Live or work in a congested area? You may need to take extra precautions to protect your heart health. Evidence shows that air pollution is a risk factor for heart disease and stroke. In fact, there is a measurable increase in deaths and hospitalizations when city smog levels are high.

Air pollution is a mixture of gasses (such as carbon dioxide and carbon monoxide), liquids and particulate matter, a mixture of solid particles and liquid droplets (usually related to fuel combustion). These tiny particles can easily enter the body and have a high surface-to-mass ratio, which may make them even more toxic. The particles may pass directly into the circulatory system where they are disseminated throughout the body.

Air Pollution as a Heart Attack Trigger

The elderly and those who already have heart disease are at particular risk from air pollution. For example, pollutants can play a role in causing plaque to rupture and triggering a heart attack in individuals who already have fatty deposits on the lining of their arteries.

Pollution is not just an outdoor phenomenon. According to the American Heart Association (AHA), secondhand smoke is the biggest contributor to indoor particulate matter when a smoker is present, and there is clear evidence of an association between secondhand smoke and cardiovascular disease. According to William Tansey III, MD, New Jersey-based cardiologist, secondhand smoke is one of the nation's most prevalent threats to heart health.

Air pollution can trigger a heart attack, stroke, or irregular heart rhythm. Individuals at an increased risk include those who have or have had:

  • Heart attack
  • Angina
  • Bypass surgery
  • Angioplasty
  • Stroke
  • Blockages in the neck or leg arteries
  • Heart failure
  • Diabetes
  • Chronic obstructive lung disease

According to the AHA's official statement about air pollution and heart disease, "an increase in relative risk for cardiovascular disease due to air pollution for an individual is small compared with the impact of the established cardiovascular risk factors. However, because of the enormous number of people affected, even conservative risk estimates translate into a substantial increase in total mortality within the population."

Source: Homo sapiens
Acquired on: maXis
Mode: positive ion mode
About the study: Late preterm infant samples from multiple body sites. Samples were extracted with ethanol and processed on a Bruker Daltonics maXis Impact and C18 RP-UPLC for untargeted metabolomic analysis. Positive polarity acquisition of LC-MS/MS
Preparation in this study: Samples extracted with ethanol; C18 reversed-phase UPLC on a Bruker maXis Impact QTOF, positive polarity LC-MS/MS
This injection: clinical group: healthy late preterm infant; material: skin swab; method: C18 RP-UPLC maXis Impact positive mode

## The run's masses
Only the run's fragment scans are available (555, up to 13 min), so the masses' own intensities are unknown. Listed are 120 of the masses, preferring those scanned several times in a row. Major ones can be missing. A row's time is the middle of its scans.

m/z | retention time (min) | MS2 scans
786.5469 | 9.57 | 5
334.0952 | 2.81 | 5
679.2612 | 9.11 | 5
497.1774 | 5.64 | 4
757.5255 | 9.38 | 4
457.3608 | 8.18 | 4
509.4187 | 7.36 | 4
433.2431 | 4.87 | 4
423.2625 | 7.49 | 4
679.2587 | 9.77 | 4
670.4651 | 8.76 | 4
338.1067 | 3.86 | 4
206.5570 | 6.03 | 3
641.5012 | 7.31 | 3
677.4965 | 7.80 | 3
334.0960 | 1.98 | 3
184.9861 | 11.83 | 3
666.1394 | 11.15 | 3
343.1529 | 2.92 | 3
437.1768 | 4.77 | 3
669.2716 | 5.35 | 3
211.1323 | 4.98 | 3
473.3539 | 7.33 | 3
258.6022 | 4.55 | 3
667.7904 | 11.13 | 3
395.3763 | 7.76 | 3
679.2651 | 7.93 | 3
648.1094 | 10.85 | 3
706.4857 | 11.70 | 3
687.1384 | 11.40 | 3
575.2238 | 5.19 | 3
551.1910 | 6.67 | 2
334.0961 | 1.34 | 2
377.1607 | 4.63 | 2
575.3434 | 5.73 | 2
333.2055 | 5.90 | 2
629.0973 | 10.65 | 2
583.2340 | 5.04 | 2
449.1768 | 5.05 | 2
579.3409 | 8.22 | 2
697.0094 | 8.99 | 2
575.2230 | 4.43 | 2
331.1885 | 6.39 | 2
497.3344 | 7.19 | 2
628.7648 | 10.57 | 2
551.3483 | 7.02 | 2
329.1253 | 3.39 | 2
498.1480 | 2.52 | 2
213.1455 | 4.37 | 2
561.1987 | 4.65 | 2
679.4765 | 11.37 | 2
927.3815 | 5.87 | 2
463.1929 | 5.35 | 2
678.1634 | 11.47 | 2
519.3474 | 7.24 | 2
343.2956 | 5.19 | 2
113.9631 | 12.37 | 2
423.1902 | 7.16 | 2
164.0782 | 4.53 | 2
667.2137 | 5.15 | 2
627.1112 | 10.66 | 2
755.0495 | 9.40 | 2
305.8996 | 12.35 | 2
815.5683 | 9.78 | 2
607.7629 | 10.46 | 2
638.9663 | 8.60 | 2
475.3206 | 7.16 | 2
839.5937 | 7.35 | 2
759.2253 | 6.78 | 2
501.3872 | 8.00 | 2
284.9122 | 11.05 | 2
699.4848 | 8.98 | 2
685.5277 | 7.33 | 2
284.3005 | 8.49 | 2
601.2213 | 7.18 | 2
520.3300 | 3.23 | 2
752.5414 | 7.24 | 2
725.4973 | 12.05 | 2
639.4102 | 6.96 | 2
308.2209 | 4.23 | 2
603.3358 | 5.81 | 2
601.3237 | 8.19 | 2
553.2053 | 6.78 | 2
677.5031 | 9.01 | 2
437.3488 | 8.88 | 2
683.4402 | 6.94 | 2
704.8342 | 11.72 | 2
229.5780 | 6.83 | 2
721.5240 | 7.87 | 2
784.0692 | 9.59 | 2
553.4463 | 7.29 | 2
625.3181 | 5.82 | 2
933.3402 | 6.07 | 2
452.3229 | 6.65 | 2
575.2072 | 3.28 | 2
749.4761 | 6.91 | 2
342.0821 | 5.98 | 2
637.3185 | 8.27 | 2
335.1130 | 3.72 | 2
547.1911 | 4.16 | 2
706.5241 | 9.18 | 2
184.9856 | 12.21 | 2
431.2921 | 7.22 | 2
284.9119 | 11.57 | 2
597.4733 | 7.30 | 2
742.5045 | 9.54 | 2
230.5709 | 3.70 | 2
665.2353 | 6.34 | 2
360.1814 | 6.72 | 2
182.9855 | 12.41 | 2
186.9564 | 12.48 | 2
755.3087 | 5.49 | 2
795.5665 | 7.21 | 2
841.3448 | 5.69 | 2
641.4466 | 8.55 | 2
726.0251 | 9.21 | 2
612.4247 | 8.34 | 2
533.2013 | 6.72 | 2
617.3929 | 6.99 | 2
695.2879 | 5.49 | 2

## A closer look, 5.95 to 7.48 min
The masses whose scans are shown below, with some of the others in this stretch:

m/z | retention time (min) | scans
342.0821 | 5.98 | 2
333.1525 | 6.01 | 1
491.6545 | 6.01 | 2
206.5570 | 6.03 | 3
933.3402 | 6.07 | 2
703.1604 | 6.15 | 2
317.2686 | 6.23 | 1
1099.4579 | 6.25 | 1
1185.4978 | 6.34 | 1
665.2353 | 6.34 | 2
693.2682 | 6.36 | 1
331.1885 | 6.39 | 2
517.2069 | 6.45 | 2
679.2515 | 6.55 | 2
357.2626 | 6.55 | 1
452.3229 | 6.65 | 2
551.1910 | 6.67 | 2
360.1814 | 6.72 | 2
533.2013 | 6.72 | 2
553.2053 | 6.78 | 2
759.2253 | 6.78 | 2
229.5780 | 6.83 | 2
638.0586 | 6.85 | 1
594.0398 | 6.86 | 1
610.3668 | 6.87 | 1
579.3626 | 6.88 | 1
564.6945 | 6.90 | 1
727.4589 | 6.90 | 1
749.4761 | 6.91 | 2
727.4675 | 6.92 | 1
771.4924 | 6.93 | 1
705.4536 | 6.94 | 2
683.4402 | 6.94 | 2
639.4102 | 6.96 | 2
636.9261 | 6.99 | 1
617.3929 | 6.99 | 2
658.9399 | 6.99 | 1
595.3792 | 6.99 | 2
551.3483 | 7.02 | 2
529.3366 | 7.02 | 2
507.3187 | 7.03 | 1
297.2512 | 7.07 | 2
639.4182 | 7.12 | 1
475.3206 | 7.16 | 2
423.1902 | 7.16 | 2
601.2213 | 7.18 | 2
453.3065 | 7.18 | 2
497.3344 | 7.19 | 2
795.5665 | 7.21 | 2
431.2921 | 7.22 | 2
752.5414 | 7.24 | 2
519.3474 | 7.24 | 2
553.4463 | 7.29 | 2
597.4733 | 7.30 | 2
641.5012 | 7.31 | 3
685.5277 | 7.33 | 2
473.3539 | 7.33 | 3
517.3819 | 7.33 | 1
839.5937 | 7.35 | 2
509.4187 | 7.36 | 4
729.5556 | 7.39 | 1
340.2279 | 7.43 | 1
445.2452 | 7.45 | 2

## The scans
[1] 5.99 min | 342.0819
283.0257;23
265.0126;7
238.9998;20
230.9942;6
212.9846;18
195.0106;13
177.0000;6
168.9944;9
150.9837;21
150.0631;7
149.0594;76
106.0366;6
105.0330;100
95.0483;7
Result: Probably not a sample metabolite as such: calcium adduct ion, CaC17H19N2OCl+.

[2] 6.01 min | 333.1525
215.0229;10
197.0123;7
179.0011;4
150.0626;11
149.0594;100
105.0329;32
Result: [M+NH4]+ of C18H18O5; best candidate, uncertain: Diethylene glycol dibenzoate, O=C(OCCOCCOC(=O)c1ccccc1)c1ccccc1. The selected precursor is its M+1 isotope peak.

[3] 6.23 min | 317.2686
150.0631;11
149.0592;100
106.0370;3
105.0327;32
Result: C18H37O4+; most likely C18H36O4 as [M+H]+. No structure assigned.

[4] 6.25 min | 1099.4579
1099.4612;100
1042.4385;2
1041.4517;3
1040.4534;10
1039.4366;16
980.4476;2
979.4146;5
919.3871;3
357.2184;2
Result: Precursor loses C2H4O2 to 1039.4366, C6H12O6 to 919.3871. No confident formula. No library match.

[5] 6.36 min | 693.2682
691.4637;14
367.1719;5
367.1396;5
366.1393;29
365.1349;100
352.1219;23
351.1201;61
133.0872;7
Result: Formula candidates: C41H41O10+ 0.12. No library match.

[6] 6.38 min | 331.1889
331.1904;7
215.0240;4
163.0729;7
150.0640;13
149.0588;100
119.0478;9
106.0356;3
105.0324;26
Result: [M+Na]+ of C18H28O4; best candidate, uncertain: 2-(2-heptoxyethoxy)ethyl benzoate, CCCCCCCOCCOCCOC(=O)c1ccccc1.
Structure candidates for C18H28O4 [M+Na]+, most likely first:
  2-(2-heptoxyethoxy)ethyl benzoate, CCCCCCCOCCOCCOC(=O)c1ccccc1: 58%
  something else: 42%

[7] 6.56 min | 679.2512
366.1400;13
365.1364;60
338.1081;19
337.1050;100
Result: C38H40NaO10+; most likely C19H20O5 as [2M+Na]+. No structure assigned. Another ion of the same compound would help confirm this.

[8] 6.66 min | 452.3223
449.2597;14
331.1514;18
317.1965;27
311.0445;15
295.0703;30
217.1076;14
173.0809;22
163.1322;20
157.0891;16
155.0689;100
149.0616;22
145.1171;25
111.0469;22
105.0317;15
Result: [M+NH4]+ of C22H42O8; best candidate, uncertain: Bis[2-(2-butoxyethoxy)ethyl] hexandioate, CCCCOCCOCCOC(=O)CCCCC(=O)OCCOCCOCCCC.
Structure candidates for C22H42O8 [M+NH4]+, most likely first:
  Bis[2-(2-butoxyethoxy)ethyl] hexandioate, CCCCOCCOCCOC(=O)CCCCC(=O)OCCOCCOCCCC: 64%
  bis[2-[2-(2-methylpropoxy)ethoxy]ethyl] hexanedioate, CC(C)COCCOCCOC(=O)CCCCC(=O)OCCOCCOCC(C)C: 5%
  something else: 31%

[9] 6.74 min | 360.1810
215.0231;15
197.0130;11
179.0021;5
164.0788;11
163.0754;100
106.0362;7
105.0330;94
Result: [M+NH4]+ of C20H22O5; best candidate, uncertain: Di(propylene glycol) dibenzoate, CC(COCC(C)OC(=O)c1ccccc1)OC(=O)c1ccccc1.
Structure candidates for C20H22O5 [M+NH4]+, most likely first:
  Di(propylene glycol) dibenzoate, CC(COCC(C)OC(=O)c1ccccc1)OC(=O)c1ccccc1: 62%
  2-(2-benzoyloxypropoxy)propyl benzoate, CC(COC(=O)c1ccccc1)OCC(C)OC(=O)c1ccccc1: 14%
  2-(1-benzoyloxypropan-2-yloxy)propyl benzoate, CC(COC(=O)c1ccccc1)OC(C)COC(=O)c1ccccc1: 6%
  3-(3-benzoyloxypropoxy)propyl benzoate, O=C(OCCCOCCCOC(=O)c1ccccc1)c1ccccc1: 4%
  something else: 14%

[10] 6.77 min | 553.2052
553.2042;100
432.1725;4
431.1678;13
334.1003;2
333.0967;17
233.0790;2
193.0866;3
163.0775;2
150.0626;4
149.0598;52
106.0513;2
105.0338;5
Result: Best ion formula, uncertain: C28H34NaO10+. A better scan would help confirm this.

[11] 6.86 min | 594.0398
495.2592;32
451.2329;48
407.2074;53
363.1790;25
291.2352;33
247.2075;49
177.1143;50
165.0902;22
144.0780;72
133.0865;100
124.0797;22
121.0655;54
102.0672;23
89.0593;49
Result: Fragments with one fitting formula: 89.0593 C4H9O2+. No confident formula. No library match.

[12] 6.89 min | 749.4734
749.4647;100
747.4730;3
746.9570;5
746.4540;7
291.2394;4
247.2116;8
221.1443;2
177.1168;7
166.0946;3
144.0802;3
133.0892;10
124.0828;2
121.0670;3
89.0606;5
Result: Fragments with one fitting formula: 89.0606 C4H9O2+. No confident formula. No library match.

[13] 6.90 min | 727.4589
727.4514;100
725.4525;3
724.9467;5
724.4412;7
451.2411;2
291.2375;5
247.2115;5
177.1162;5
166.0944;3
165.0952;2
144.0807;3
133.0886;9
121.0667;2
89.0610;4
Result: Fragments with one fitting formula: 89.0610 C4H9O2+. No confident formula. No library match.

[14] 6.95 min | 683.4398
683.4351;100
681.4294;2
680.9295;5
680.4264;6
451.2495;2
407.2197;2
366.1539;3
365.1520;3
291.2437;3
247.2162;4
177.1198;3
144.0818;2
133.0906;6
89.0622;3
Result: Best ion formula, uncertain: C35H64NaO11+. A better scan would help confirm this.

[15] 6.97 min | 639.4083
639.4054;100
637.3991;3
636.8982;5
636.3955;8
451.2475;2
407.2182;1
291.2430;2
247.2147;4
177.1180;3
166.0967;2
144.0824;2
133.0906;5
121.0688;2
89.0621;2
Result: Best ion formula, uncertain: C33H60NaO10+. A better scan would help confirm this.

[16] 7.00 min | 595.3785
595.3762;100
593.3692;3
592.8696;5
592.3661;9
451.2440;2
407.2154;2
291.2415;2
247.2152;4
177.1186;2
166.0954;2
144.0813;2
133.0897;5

Almost 20 percent of all U.S. counties with air-quality monitoring systems are not meeting national air quality standards. Furthermore, the AHA says there is no threshold under which particulate matter concentrations are safe.

How to Protect Yourself From Air Pollution

While moving may not be an option, there are ways you can reduce your exposure to pollution and reduce your risk for cardiovascular events. They include:

  • Avoid or limit your time in areas where air pollution tends to build up, such as near busy roads and in urban or industrial areas.
  • Avoid smoke from wood burning stoves, fireplaces, burning vegetation and forest fires.
  • If you smoke cigarettes, stop.

Also, pay attention to published Air Quality Indexes (AQI), which provide information on local air quality and safety. Find daily reports at When the AQI is high (over 101 for sensitive individuals and 151 for everyone else), limit your outside activities and exertion or move indoors.

William Tansey III, MD, FACC, reviewed this article.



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